Five days a week, Melissa spends at least five hours a day talking on the phone with abused women in various levels of distress.
What does not vary, however, according to the hotline advocate for the Women Against Abuse 24-hour hotline, is the race of the women.
“There are all types of ethnicities and nationalities in the city,” she said, “but the overwhelming number of callers are Black.”
The shooting of African-American doctor Tamara O’Neal and several others by her ex-fiancé on Monday highlights the issue. O’Neal should have been safe at her job at Mercy Hospital & Medical Center in Chicago. But this didn’t prevent the man with whom she recently broke off her engagement from killing her, a police officer and pharmacist.
“Even at her own place of work she was not safe,” Melissa said.
The Centers for Disease Control reported in 2017 that “homicides occur in women of all ages and among all races/ethnicities, but young, racial/ethnic minority women are disproportionately affected.”
The CDC’s analysis of homicide data from 2003 to 2014 found that non-Hispanic Black women were murdered at a higher rate than any other race (4.4 out of every 100,000) and Native American women had the second highest incidence (4.3 per 100,000); white women were among the least likely to die at a partner’s hands (1.5 per 100,000).
Black women were more than twice as likely to be murdered by men than white women in 2016 (the most recent data available), according to a study from the Violence Policy Center.
The overwhelming majority of homicides of Black women by men in single-victim/single-offender incidents in 2016 in which the circumstances of the homicide could be identified were not related to a crime (84 percent), the study shows. And of those, two-thirds of the women were killed by men during an argument — most commonly with a gun.
Approximately 92 percent of the Black women killed in single-victim/single-offender incidents in 2016 were killed by Black men, the study shows. Of the Black women who knew their offenders, 58 percent were wives, common-law wives, ex-wives, girlfriends or ex-girlfriends of the offenders.
These numbers have remained fairly consistent over the past 18 years the Violence Policy Center has been including data specific to Black women in its report.
The murders most often were precipitated by jealousy and arguments, the CDC found.
And a 2017 report published by the Institute for Women’s Policy Research indicates:
More than four in 10 Black women experience physical violence from an intimate partner during their lifetimes. White women, Latinas and Asian/Pacific Islander women report lower rates.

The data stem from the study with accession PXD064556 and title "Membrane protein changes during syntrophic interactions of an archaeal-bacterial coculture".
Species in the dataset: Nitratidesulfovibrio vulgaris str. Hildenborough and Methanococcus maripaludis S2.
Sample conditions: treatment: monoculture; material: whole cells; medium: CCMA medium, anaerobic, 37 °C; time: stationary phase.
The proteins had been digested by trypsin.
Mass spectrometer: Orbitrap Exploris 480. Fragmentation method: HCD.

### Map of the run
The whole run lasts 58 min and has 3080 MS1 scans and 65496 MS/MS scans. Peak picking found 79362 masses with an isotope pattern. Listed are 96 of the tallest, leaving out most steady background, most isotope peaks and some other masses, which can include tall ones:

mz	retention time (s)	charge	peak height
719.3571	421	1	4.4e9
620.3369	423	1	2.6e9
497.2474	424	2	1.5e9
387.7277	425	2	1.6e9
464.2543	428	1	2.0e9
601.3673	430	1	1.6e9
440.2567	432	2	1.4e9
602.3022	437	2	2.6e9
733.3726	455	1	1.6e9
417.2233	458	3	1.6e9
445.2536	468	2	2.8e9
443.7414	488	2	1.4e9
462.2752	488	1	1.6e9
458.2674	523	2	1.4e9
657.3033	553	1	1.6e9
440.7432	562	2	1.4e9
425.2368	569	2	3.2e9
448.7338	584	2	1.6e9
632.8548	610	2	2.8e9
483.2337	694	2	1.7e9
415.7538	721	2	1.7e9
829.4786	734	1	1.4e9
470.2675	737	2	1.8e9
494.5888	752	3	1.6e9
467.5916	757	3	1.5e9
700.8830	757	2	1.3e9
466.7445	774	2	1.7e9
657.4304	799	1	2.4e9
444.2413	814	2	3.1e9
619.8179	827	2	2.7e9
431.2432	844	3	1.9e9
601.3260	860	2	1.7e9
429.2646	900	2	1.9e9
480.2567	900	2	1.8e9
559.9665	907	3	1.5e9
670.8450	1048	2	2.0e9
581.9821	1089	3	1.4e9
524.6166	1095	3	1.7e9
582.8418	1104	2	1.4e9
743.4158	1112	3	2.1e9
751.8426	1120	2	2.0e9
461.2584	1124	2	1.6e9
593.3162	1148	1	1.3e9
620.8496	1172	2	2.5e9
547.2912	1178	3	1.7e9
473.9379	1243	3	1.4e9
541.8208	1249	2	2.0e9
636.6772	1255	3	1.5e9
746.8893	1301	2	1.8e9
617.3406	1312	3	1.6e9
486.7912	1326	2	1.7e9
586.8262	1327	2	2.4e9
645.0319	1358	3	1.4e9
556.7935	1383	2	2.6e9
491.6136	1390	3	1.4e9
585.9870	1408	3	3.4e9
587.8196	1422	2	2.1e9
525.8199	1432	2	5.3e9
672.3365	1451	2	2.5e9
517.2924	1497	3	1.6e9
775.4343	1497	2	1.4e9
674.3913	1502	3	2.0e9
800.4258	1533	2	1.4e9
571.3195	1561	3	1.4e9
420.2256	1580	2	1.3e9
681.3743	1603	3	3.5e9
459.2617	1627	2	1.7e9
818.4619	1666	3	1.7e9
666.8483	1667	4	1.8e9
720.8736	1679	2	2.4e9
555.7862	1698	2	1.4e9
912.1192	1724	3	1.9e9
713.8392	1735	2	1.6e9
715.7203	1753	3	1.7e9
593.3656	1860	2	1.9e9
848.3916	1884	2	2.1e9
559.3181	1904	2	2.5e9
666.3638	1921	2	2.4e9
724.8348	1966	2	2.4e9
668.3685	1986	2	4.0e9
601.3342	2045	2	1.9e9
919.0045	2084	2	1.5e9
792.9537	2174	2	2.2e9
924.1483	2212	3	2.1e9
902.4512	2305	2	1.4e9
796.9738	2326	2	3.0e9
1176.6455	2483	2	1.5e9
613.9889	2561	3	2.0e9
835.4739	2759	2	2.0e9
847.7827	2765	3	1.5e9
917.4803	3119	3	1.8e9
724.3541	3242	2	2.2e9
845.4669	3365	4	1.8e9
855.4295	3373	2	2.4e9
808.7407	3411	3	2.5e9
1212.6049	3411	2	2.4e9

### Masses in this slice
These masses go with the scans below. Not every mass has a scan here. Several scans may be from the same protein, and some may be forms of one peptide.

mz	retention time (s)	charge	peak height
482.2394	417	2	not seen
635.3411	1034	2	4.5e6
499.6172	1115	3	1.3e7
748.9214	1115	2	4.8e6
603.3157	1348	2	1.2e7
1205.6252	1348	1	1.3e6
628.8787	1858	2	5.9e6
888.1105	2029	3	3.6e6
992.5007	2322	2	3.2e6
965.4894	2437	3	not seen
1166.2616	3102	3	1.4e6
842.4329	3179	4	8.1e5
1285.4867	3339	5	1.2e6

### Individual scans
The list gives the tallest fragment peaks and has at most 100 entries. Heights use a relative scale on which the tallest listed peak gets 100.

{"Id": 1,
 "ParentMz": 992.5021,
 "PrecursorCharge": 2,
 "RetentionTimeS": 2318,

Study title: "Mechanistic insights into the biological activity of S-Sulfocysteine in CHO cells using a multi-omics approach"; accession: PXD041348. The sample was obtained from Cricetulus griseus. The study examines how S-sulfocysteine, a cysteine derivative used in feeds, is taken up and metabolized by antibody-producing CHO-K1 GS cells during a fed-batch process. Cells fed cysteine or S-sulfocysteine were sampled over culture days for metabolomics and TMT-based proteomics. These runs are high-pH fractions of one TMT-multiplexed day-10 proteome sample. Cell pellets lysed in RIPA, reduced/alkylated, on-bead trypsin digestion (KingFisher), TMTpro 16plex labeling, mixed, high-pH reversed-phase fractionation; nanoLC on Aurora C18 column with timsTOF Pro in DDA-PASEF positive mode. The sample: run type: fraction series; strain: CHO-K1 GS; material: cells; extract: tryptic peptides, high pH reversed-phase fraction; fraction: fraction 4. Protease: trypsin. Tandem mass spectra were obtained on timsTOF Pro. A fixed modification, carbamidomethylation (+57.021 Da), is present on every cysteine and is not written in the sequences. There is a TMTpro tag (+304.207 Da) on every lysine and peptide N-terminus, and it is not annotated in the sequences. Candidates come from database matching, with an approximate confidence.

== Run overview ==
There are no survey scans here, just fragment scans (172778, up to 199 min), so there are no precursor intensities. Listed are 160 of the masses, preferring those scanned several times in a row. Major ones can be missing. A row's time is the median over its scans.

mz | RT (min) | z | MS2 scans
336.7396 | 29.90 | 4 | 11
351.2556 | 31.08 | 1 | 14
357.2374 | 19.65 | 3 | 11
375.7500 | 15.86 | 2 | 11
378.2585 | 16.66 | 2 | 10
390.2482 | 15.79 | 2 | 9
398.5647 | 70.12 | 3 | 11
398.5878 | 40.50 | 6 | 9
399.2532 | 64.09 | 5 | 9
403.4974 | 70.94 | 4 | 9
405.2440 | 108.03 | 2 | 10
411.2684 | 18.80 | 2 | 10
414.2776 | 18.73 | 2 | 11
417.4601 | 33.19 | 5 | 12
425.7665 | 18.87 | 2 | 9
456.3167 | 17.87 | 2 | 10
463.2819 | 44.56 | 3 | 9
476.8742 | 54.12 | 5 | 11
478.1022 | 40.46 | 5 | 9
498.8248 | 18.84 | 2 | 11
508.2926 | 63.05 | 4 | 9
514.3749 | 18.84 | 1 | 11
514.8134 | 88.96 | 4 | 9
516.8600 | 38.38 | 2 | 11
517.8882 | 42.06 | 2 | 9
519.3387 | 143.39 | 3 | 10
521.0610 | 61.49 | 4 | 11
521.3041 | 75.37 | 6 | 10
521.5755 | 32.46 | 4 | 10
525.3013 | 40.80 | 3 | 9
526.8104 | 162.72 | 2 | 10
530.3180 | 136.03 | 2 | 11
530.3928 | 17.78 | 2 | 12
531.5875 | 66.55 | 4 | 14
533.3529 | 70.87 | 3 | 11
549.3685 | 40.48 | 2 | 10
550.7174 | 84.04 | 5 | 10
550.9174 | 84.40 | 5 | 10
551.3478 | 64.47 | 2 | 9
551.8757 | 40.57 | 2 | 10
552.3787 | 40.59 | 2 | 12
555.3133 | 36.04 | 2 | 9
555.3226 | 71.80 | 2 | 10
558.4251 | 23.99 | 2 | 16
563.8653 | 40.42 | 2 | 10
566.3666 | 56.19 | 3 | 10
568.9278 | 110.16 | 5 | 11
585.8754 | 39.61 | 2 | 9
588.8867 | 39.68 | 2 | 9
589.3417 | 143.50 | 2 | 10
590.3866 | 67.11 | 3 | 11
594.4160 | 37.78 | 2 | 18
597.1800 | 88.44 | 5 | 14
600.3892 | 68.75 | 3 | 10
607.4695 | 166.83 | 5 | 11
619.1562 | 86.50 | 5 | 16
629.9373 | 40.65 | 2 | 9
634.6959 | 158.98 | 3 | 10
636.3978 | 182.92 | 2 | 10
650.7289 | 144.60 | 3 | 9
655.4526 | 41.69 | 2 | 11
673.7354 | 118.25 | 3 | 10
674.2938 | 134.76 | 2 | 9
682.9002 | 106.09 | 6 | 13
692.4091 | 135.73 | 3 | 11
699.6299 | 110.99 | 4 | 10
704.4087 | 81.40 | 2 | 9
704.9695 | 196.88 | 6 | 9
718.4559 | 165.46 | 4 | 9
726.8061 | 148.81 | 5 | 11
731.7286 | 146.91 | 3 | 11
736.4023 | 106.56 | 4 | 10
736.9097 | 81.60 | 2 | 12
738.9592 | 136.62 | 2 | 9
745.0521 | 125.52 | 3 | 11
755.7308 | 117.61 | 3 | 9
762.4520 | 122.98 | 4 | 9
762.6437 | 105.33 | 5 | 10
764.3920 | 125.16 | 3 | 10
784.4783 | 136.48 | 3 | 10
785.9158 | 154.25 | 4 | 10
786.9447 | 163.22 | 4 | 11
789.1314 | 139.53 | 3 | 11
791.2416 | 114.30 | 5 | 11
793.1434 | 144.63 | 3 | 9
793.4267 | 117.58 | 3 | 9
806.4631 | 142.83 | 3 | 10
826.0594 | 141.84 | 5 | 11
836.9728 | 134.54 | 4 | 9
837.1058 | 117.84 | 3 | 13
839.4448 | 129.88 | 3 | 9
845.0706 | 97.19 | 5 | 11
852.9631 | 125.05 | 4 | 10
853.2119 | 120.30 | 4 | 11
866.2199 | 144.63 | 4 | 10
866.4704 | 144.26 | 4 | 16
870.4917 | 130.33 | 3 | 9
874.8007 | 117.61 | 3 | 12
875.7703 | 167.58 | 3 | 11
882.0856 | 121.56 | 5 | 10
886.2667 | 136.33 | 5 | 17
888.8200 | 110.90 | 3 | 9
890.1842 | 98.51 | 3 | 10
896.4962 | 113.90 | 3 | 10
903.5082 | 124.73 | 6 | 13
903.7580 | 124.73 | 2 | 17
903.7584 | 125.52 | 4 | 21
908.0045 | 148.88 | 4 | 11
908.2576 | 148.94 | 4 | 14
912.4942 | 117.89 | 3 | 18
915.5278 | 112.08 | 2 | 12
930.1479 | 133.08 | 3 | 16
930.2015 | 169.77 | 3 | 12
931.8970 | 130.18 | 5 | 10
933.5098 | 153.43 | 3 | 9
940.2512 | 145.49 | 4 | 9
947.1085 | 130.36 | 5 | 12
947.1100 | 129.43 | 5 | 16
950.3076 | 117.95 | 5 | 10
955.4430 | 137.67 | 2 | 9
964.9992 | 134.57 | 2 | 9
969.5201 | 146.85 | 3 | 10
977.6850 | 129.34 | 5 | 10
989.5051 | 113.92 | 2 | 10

Black women also experience significantly higher rates of psychological abuse — including humiliation, insults, name-calling and coercive control — than do women overall.
More than 20 percent of Black women are raped during their lifetimes, a higher share than among women overall.
There are a variety of possible contributing factors that come together and sometimes lead to deadly endings, said Philadelphia-based mental health therapist and wellness coach Rana Walker.
Black men are “disenfranchised and dehumanized” outside of the home and the only place that many can wield power is at home, which can lead to problems, Walker said.
Meanwhile, Black women are “raised to be mothers, sisters and caretakers who will stay in a situation, even when it might be detrimental to them to do so,” Walker said. “We believe in keeping the family unit together and what reigns supreme is we believe in the Black man and want to support and nurture him from potential to manifestation.”
Walker said there is no surefire means to prevent partner abuse.
However, she recommends counseling, which is available now both in person and online. She believes men, who represent the higher number of offenders, should look for “safe spaces” where they can work through issues collectively or as individuals.
“Men need to have places where they can be transparent about what they are feeling and what they are going though,” said Walker, who has conducted retreats for formerly incarcerated men that do just this. “If they can do this protected by a shield of confidentiality and be transparent, it can be beneficial.”
How to get help
While there is no cure for domestic violence, technology has put access to it in the palm of your hand. Here are four cellphone apps that can be helpful for battered women looking for help and assistance in dealing with or leaving — which is encouraged — an abusive relationship. Betterhelp ReGain MyTherapist Talkspace For those more comfortable with the traditional brick-and-mortar establishments, consider these standbys: Women Organized Against Rape (WOAR), 1617 John F. Kennedy Blvd., Suite # 100, 215-985-3333 Council for Relationships, 4025 Chestnut St., 215-382-6680